The following useful ideas are from "Energy-Efficient and Environmental Landscaping - Cut Your Utility Bills By Up to 30 Percent and Create a Natural, Healthy Yard" by Anne Simon Moffat, Marc Schiler, and the staff of Green Living.

Aspects to Consider for Natural Landscaping

Landscaping can change the micro climate around a building by 20 - 25 degrees F. According to the US Dept. of Energy, energy-efficient landscaping can save up to 30% on home heating bills. Savings for cooling can be even more. Tests in Florida showed a 50% reduction in air conditioning costs. Most people can save at least a few hundred dollars a year by properly reworking their yard. This can also increase the value of your home since buyers will pay more for a house with low utility bills. There are a number of aspects to consider including sunlight, water, soil, and color of your house.


Plants interact with solar radiation by blocking sunlight (creating shade) and absorbing heat. In temperate climates, such as ours, deciduous plants in full leaf are generally the best interceptors of direct solar radiation. And, in the winter, when their leaves have been shed, they allow in much desired sunshine. Landscaping should block or filter summer sun and permit winter sun to reach most living areas. Dense trees can block up to 95% of sunlight and 75% of its heat. Consider the size and shape of the shadow a plant will cast. At midday a vine-covered wall is cooler than a bare wall. If you don't have mature trees, consider planting vines on a trellis.

Water also tempers heat. Even a small pond can help. Plants can also alter micro climates by intercepting precipitation. Only 60% of rain falling on a pine forest reaches the ground. Because trees intercept and slow down water movement they also help to control runoff and erosion. Plant water-thrifty plants, often natives that are suited to the climate. Group together plants with similar water needs. During droughts raise the cutting level of your lawnmower to between 2 and 3 inches. This causes less stress and encourages deep root growth.

Berms, small manmade mounds of earth, can block sun, obstruct winds, insulate, and control noise. Mounding soil against a wall can provide insulation, however, the soil must be well-drained. Mounding must be avoided if it will allow termites or carpenter ants to enter the building. Sandy soil drains too quickly and doesn't provide much in the way of nutrients. Water tends to run off of clay soil. The best soil is a mix of clay, sand & silt (loam).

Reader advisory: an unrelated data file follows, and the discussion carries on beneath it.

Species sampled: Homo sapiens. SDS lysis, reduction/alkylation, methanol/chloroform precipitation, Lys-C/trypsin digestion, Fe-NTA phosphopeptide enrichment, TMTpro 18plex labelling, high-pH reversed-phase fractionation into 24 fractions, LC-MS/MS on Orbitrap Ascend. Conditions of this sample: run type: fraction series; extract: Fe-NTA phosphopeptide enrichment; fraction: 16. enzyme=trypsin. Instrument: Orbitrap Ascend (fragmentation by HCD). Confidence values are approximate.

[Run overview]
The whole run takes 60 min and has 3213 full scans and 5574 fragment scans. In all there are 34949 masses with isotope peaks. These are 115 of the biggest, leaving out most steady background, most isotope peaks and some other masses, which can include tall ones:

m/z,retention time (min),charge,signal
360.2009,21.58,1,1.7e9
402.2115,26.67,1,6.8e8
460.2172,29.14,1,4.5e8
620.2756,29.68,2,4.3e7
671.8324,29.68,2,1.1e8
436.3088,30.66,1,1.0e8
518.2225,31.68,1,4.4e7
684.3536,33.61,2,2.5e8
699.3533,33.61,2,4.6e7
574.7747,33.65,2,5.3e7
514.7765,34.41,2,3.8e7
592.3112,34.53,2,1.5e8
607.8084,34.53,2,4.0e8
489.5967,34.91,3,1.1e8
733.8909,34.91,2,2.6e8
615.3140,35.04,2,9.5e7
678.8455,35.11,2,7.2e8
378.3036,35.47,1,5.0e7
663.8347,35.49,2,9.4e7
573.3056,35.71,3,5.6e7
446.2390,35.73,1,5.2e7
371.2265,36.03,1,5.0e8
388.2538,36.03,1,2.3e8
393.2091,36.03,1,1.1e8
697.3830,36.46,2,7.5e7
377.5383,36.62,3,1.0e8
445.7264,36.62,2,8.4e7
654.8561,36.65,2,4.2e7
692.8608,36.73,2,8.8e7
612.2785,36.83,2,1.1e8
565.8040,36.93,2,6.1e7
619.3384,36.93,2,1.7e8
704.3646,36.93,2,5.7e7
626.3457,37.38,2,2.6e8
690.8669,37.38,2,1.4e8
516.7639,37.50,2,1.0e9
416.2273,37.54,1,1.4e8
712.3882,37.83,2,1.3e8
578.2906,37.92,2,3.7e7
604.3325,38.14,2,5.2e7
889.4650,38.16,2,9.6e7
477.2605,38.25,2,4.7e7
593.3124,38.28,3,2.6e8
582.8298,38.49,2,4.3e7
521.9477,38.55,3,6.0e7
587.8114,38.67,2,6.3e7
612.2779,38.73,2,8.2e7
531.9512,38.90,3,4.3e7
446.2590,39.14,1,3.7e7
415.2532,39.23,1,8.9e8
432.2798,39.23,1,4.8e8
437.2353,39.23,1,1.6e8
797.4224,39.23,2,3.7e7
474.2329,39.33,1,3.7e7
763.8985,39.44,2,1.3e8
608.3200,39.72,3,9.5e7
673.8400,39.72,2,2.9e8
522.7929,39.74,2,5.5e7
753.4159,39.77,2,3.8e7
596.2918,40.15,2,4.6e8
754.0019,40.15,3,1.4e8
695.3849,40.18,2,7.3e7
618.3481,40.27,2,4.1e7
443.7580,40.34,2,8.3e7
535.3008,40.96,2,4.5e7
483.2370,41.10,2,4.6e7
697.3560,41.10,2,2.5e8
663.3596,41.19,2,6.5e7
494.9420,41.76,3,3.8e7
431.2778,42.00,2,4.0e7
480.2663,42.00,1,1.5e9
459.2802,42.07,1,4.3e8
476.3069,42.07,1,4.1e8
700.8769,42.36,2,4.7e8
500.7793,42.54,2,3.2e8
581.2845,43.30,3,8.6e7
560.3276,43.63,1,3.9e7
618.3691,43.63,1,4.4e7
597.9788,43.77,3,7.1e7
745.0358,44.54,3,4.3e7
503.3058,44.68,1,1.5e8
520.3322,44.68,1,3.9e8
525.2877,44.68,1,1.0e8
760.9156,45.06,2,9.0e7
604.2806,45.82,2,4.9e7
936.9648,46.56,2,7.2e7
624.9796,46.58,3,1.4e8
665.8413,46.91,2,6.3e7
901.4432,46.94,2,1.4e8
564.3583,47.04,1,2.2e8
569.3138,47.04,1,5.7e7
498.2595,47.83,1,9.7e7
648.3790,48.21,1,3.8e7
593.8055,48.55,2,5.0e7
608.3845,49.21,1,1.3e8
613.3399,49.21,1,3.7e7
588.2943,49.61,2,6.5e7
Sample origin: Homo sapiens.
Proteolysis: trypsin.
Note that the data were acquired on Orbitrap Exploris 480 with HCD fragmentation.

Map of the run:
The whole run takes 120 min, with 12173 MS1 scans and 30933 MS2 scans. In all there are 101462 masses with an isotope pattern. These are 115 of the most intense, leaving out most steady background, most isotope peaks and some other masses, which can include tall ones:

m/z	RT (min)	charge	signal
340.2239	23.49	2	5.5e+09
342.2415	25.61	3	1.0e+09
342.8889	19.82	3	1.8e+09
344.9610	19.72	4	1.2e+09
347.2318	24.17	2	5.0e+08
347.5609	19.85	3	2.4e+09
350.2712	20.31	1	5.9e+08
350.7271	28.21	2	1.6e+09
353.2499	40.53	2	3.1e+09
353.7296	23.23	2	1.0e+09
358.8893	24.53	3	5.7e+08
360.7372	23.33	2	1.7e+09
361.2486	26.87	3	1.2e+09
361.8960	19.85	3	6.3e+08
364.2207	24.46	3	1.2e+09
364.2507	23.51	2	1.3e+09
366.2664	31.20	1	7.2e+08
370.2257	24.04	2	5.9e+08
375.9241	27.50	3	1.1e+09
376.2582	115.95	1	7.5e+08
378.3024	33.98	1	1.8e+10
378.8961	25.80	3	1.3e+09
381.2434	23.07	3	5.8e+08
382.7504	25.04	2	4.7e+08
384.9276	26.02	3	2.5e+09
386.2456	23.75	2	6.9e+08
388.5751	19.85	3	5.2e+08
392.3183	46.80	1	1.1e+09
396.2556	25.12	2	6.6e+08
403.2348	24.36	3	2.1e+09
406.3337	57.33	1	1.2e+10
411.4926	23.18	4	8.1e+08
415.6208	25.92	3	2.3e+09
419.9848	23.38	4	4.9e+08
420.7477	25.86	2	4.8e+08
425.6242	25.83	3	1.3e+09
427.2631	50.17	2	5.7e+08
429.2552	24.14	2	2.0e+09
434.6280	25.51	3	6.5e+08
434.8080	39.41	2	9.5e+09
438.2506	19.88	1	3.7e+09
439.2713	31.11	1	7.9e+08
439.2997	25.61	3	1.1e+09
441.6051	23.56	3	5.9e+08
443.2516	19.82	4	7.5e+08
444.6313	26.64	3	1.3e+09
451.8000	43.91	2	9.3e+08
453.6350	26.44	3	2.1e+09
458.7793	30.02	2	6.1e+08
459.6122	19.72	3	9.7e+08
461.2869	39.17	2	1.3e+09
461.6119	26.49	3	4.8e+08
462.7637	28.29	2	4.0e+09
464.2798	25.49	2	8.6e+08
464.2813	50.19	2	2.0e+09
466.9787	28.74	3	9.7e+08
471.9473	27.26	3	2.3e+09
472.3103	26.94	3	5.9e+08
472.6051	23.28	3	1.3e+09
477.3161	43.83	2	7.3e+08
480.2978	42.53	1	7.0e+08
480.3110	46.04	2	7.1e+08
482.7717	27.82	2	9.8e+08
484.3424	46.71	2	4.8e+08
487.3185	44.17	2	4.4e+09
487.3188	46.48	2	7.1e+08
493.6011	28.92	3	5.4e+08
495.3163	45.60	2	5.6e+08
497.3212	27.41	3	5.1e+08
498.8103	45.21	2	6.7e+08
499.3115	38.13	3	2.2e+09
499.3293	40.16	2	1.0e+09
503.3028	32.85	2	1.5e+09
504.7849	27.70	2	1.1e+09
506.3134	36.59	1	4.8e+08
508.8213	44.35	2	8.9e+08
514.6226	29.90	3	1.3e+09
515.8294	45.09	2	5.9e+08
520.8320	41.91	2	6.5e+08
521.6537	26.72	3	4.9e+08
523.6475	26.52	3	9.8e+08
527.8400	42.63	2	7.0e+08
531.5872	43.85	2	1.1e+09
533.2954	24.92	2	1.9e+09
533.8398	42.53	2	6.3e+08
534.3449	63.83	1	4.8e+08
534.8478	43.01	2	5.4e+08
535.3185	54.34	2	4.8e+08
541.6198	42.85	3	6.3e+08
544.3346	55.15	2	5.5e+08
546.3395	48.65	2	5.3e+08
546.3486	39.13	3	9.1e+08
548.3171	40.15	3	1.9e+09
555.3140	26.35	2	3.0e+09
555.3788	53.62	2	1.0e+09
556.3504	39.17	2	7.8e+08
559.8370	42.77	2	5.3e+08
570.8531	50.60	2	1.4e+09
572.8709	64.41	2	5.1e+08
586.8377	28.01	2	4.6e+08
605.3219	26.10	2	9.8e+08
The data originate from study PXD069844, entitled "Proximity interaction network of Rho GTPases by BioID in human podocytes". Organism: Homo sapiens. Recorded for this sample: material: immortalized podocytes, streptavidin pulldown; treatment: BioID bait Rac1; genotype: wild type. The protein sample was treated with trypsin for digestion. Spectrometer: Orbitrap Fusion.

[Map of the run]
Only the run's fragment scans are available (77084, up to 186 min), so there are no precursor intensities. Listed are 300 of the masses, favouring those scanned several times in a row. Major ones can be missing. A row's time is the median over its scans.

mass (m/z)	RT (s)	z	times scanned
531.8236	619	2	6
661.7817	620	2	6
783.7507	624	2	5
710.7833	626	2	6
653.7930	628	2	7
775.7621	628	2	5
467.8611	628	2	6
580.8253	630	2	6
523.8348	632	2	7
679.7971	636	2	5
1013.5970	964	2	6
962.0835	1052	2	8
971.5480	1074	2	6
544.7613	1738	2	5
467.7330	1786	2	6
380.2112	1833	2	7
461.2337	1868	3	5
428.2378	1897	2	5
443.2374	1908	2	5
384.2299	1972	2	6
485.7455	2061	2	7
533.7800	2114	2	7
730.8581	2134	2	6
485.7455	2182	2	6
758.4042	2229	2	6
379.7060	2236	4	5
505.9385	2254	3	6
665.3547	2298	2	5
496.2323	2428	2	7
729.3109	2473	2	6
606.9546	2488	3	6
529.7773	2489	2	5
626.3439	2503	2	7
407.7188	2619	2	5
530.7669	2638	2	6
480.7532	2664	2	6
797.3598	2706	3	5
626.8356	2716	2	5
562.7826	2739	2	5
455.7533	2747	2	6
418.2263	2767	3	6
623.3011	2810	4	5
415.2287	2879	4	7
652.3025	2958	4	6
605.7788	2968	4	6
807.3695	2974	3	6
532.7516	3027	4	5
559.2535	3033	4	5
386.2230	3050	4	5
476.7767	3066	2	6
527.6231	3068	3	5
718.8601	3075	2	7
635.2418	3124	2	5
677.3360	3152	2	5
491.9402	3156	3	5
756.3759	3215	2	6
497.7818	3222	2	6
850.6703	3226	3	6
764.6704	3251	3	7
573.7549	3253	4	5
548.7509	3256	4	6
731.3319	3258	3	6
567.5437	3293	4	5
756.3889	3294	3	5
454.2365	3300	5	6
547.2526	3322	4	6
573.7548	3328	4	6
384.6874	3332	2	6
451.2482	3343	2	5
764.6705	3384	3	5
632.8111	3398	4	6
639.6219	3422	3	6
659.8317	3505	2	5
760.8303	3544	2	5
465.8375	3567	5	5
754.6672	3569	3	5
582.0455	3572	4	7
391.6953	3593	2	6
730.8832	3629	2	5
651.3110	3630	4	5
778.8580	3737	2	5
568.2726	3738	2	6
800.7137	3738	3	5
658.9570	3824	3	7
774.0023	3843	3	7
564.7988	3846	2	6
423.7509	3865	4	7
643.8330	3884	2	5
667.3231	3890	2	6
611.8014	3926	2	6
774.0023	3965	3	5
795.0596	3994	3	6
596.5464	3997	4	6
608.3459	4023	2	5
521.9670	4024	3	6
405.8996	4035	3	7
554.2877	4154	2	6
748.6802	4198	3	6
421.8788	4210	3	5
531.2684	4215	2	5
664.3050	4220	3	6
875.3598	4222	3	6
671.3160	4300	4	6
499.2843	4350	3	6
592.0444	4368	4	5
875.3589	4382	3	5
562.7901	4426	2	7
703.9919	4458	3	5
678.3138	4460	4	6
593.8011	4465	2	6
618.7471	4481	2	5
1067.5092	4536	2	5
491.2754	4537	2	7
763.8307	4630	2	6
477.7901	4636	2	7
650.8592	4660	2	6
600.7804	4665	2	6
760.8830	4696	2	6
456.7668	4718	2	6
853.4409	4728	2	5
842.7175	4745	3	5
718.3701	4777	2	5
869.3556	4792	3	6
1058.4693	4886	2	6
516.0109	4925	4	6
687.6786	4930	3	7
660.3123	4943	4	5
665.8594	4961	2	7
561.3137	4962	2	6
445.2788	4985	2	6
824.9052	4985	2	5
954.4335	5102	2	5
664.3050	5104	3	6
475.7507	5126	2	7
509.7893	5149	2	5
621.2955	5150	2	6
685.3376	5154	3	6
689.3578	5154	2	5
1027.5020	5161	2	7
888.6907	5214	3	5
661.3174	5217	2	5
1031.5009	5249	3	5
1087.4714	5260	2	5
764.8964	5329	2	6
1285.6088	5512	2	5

Paved blacktop can raise temperatures 20 degrees F over adjacent grassed areas. House color also influences temperatures. White roofs keep houses cooler in summer.

Note: These suggestions may promote algae growing on the roof and side walls, and mold and pollen on the plants next to the house which could promote allergies. Be sure to consider all of the factors involved in your planning process so that your outcome will be more successful.


By adopting and advocating beneficial landscaping, wildlife isn't the only benefactor. Here's how we can all benefit.

  • Safer environments for our families
  • Quieter neighborhoods (from reduced use of power equipment)
  • Water conservation that benefits the homeowner and community
  • Reduced flooding and costs for storm water management
  • Greater opportunities to enjoy nature
  • Reduced landscape maintenance labor/more free time
  • Reduced landscape maintenance costs
  • Less strain on municipal waste collection and water treatment
  • Cleaner water bodies for fishing, swimming, drinking
  • Lower heating and cooling bills

Beneficial landscaping is appropriate for public lands; highway right-of-ways; commercial, industrial and other private grounds; and, of course, residential properties. Its benefits are most pronounced where whole communities or other large landowners adopt the principles. However, even individual homeowners can reap significant rewards.

Public officials are encouraged to: install beneficial landscaping on new and existing public sites; adopt or amend local weed ordinances and development regulations so as to encourage natural landscaping; provide information about beneficial landscaping to residents, businesses, developers and civic organizations; identify natural areas within the community that need to be preserved or restored; and sponsor demonstration projects and award creative efforts.

Source: U.S. Environmental Protection Agency